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Takes Up The Cross Via Dolorosa 2
Photograph - Digital Painting/photographic Art
The second in a series of 14 images.
Photographic art based on a series of images I took myself of statues around the base of the 190 foot Groom Cross in Groom, Texas.
These images - 14 in all - are in fulfillment of a commission of 40x40 prints for a Catholic Church in Louisiana of the series that represent the 14 Stations of the Cross or Via Dolorosa (Way of Sorrows) which are vignettes of Jesus Christ's walk to Cavalry and his Crucifixion. Similar images in plaster, bronze, pewter, painted on wood panels or sculpted can be found in Christian churches throughout the world and in many communities, people from all denominations participate in "Living Stations" or "Passion plays" based on these same moments.
For many hundreds of years, from the early Middle Ages until more than a century after the Renaissance - Catholic Christian religious art dominated Western/European culture. Except for portraiture, one would have been hard put to find much secular art in Europe until the late 16th and 17th centuries.
Similar religious art still lives on in some places. In the small town of Groom, Texas, along Interstate 40, stands a 190 foot cross that can be seen across the Texas and Oklahoma panhandles from more than 20 miles away. Constructed by Steven Thomas over a period of 8 months, the huge metal cross stands today on private property near the highway. In the years following its construction, sculptor, Mickey Wells, created a series of life size bronze sculptures to add to the site. Twelve of these - representing 12 of the 14 Stations of the Cross - are placed in a circle around the central cross. Also called "The Way of Sorrows" or "Via Dolorosa," the stations depict the final hours in the life of Jesus - from his condemnation to his being laid in the tomb. There are many sensitive, enlightened people who are repelled by what seems to be a glorification of an especially brutal and gruesome death. My feeling is that the recreation of this Way of Sorrows is an attempt to understand and find meaning in suffering, particularly when it is undeserved. We ask this question every day when we are faced by the brutality human beings visit on one another and on other living creatures every single day. Why?
One late October afternoon driving down to Texas, I was one of the 1000 people a day who stop to see the Groom cross. I had only a few moments just before sunset to take the pictures I wanted to take - and while I acknowledge that I am a Christian, albeit a very non-traditional one who embraces the teachings of the Masters of many faith traditions and non-religious philosophies, I have to admit that it was the artistry of the sculptor that totally engaged my interest and awe. In the dying and too brilliant light of sunset, I snapped as many shots as I could - unfortunately paying little attention to composition or framing of any single shot.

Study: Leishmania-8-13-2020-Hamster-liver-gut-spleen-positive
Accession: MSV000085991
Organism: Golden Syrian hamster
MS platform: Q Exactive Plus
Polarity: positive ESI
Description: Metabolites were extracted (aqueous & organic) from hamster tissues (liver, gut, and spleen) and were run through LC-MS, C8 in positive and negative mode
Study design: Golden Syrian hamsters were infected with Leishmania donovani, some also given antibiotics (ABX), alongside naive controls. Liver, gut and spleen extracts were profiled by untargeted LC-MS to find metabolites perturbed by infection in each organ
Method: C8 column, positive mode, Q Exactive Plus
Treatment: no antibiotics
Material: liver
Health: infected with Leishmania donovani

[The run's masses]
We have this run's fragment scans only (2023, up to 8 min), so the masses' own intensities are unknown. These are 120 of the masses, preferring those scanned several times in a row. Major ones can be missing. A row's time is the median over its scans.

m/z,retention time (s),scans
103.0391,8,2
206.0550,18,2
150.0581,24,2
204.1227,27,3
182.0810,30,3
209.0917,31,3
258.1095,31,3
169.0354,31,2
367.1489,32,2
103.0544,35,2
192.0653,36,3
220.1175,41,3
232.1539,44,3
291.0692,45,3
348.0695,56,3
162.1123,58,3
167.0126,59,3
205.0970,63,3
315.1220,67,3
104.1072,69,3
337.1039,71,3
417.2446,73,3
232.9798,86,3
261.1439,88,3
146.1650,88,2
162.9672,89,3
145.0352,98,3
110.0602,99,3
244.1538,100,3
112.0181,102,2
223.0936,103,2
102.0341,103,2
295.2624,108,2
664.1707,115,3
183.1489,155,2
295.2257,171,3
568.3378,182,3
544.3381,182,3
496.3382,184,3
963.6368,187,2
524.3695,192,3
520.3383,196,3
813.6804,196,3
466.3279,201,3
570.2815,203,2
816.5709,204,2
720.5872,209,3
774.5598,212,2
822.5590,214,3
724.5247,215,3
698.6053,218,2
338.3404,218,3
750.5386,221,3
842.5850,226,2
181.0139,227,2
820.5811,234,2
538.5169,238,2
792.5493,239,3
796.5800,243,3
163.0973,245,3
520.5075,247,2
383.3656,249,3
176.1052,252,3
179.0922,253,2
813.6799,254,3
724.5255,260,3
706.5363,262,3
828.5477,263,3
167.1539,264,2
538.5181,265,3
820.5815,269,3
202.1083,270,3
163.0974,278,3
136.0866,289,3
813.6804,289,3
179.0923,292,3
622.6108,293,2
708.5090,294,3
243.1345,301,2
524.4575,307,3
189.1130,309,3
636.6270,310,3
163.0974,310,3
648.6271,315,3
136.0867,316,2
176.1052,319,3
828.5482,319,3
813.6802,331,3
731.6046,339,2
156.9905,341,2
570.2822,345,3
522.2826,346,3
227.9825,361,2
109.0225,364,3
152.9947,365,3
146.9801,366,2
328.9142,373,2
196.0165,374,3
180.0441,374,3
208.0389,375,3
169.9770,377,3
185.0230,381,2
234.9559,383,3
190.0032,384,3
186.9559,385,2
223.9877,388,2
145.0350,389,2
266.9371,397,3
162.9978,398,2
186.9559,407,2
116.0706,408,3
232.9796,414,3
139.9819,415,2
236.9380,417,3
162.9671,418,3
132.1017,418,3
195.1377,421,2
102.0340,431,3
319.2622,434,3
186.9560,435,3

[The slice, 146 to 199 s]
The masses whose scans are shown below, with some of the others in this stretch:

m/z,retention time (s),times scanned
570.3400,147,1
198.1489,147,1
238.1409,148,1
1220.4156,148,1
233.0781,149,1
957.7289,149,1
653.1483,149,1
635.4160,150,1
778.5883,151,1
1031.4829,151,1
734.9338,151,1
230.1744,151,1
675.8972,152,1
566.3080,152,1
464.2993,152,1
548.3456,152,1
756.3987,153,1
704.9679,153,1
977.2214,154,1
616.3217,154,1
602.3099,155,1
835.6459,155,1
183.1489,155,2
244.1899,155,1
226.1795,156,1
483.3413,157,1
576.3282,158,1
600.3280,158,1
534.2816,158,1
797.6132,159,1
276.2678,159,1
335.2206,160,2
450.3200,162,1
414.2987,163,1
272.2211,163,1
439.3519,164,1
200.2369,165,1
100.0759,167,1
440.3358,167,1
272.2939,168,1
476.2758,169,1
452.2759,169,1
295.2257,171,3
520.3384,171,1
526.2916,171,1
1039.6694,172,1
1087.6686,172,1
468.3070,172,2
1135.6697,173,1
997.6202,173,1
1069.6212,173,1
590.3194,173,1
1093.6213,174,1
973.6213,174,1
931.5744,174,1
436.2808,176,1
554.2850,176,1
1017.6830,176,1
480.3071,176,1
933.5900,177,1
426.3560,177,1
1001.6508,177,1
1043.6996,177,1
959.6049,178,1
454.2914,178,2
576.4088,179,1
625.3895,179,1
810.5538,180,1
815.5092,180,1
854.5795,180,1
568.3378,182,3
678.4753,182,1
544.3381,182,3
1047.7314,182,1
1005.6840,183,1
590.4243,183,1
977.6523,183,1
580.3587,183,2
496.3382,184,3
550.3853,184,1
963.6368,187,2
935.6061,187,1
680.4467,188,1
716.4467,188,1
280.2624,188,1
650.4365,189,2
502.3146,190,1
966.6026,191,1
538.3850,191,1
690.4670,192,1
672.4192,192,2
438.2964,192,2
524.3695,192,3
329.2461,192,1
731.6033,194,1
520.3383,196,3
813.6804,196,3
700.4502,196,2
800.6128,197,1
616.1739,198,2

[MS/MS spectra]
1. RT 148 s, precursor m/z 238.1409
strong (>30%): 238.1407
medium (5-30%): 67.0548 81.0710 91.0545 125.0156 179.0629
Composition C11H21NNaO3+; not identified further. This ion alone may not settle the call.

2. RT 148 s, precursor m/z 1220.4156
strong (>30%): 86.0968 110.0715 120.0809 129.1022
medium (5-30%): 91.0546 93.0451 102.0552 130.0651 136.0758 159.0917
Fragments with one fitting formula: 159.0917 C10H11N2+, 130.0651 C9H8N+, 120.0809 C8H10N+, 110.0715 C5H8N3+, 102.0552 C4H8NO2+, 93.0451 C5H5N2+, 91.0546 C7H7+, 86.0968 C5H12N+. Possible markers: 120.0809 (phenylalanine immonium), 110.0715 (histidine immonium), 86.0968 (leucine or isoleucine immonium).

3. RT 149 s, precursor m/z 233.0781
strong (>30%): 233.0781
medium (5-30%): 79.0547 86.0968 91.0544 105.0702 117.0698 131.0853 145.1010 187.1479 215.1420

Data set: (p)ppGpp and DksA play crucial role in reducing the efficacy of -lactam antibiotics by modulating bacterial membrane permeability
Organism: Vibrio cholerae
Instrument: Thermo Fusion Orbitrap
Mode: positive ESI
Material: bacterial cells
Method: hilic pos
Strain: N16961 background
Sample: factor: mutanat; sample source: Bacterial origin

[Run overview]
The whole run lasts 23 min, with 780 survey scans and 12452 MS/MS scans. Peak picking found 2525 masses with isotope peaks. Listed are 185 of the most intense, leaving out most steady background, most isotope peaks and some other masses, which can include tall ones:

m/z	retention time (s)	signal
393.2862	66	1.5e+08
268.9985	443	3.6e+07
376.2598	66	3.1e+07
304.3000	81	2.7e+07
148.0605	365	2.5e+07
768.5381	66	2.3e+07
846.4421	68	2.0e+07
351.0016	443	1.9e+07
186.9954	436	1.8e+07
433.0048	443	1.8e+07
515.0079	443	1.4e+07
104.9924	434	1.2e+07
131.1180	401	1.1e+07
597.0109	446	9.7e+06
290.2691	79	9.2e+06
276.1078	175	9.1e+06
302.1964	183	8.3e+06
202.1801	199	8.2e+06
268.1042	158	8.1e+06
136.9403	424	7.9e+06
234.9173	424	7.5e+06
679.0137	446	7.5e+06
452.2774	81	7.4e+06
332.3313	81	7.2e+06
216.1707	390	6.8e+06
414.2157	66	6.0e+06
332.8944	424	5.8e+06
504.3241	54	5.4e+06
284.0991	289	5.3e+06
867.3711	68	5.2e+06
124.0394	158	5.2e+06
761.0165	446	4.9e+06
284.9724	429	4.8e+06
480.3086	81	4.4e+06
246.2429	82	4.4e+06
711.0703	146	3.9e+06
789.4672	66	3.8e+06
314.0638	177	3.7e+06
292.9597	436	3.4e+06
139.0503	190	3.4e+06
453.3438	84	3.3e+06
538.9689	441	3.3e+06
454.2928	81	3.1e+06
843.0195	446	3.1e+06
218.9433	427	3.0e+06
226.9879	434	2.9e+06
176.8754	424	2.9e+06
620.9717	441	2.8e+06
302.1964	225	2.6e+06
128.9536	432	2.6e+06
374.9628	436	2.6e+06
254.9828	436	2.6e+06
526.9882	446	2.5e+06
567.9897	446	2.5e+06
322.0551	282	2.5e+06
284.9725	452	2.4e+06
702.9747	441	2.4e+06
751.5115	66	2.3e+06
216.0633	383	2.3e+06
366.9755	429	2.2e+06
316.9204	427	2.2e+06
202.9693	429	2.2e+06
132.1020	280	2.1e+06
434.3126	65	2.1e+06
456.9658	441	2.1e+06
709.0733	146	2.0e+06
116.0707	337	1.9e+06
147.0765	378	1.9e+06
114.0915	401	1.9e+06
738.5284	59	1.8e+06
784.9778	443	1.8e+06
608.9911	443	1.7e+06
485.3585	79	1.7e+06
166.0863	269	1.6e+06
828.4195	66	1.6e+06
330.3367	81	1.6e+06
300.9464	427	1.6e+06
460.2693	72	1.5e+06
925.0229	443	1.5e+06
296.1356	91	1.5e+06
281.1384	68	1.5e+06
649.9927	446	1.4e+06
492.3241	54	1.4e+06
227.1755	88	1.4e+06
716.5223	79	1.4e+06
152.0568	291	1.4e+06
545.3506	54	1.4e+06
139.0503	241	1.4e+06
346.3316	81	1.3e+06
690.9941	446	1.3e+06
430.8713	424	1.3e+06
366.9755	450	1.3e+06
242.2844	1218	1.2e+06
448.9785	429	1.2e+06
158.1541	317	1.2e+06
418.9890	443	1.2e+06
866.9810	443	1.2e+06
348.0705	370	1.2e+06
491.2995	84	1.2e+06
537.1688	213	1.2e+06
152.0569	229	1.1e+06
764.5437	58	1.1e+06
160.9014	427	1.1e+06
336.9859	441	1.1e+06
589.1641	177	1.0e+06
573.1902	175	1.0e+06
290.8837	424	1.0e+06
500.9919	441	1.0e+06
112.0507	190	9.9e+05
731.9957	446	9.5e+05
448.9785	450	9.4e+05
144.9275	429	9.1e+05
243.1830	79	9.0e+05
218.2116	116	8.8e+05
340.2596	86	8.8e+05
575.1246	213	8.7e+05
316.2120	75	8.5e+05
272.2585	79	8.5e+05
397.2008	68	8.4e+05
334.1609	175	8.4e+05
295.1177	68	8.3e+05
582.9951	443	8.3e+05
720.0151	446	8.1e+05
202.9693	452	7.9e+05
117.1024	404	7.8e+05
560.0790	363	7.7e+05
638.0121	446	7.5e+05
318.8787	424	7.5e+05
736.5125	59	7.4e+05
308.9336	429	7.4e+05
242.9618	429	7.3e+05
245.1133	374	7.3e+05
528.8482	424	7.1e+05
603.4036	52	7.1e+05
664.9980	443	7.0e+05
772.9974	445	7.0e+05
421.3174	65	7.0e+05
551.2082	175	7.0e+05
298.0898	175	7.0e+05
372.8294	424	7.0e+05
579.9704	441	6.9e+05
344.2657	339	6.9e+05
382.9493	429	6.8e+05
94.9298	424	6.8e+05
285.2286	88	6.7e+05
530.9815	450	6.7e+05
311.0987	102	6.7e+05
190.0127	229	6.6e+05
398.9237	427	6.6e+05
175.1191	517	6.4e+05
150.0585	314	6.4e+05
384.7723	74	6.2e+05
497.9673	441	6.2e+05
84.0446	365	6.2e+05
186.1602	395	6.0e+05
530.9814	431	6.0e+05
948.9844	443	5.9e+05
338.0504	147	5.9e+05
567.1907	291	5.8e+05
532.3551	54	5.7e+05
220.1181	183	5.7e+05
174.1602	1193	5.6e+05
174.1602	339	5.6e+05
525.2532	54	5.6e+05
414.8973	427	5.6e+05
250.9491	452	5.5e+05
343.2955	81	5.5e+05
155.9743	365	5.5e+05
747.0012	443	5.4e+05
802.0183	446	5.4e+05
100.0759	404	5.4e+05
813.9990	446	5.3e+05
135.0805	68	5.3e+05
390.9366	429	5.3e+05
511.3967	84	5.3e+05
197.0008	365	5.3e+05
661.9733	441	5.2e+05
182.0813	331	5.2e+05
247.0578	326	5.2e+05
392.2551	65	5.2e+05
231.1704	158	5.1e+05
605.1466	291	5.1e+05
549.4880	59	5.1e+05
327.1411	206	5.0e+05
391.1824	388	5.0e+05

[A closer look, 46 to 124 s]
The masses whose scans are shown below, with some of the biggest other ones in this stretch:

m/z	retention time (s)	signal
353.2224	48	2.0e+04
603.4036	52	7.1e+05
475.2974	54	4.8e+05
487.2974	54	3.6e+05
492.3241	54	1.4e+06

But looking at my rather poor photos, it occurred to me that I might preserve my own impressions of these sculptures and at the same time pay tribute to the nearly 1000 years of religious art that dominated the Western world throughout the Middle Ages right up until the post-Reformation period. Much of this kind of art can still be seen in churches and cathedrals all over the world as well as in the great museums that house the masterpieces of the Medieval and Renaissance periods. I post them here over the next few days as ART. There is certainly no intention on my part to offend those of other religious traditions or non-religious traditions whose own artistic expressions I greatly admire. I've chosen to create my representation of four of the 14 stations along the Via Dolorosa in a style that I hope is reminiscent of the Middle Ages - using my own images of the sculptures found around the base of the Groom cross.
I would be remiss in not noting that all the textures including the one used for the background are from darkwood67 on Flickr.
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All images and my personal poetry/prose are protected by copyright and may not be reproduced, downloaded, distributed, transmitted, copied, reproduced in derivative works, displayed, published or broadcast by any means or in any form without prior written consent from the artist. Copyright on works derived from or based on images in the public domain applies only to the subsequent manipulation or painting resulting from my changes. The original image remains in the public domain and such images are used with in accordance with international copyright laws
March 4th, 2012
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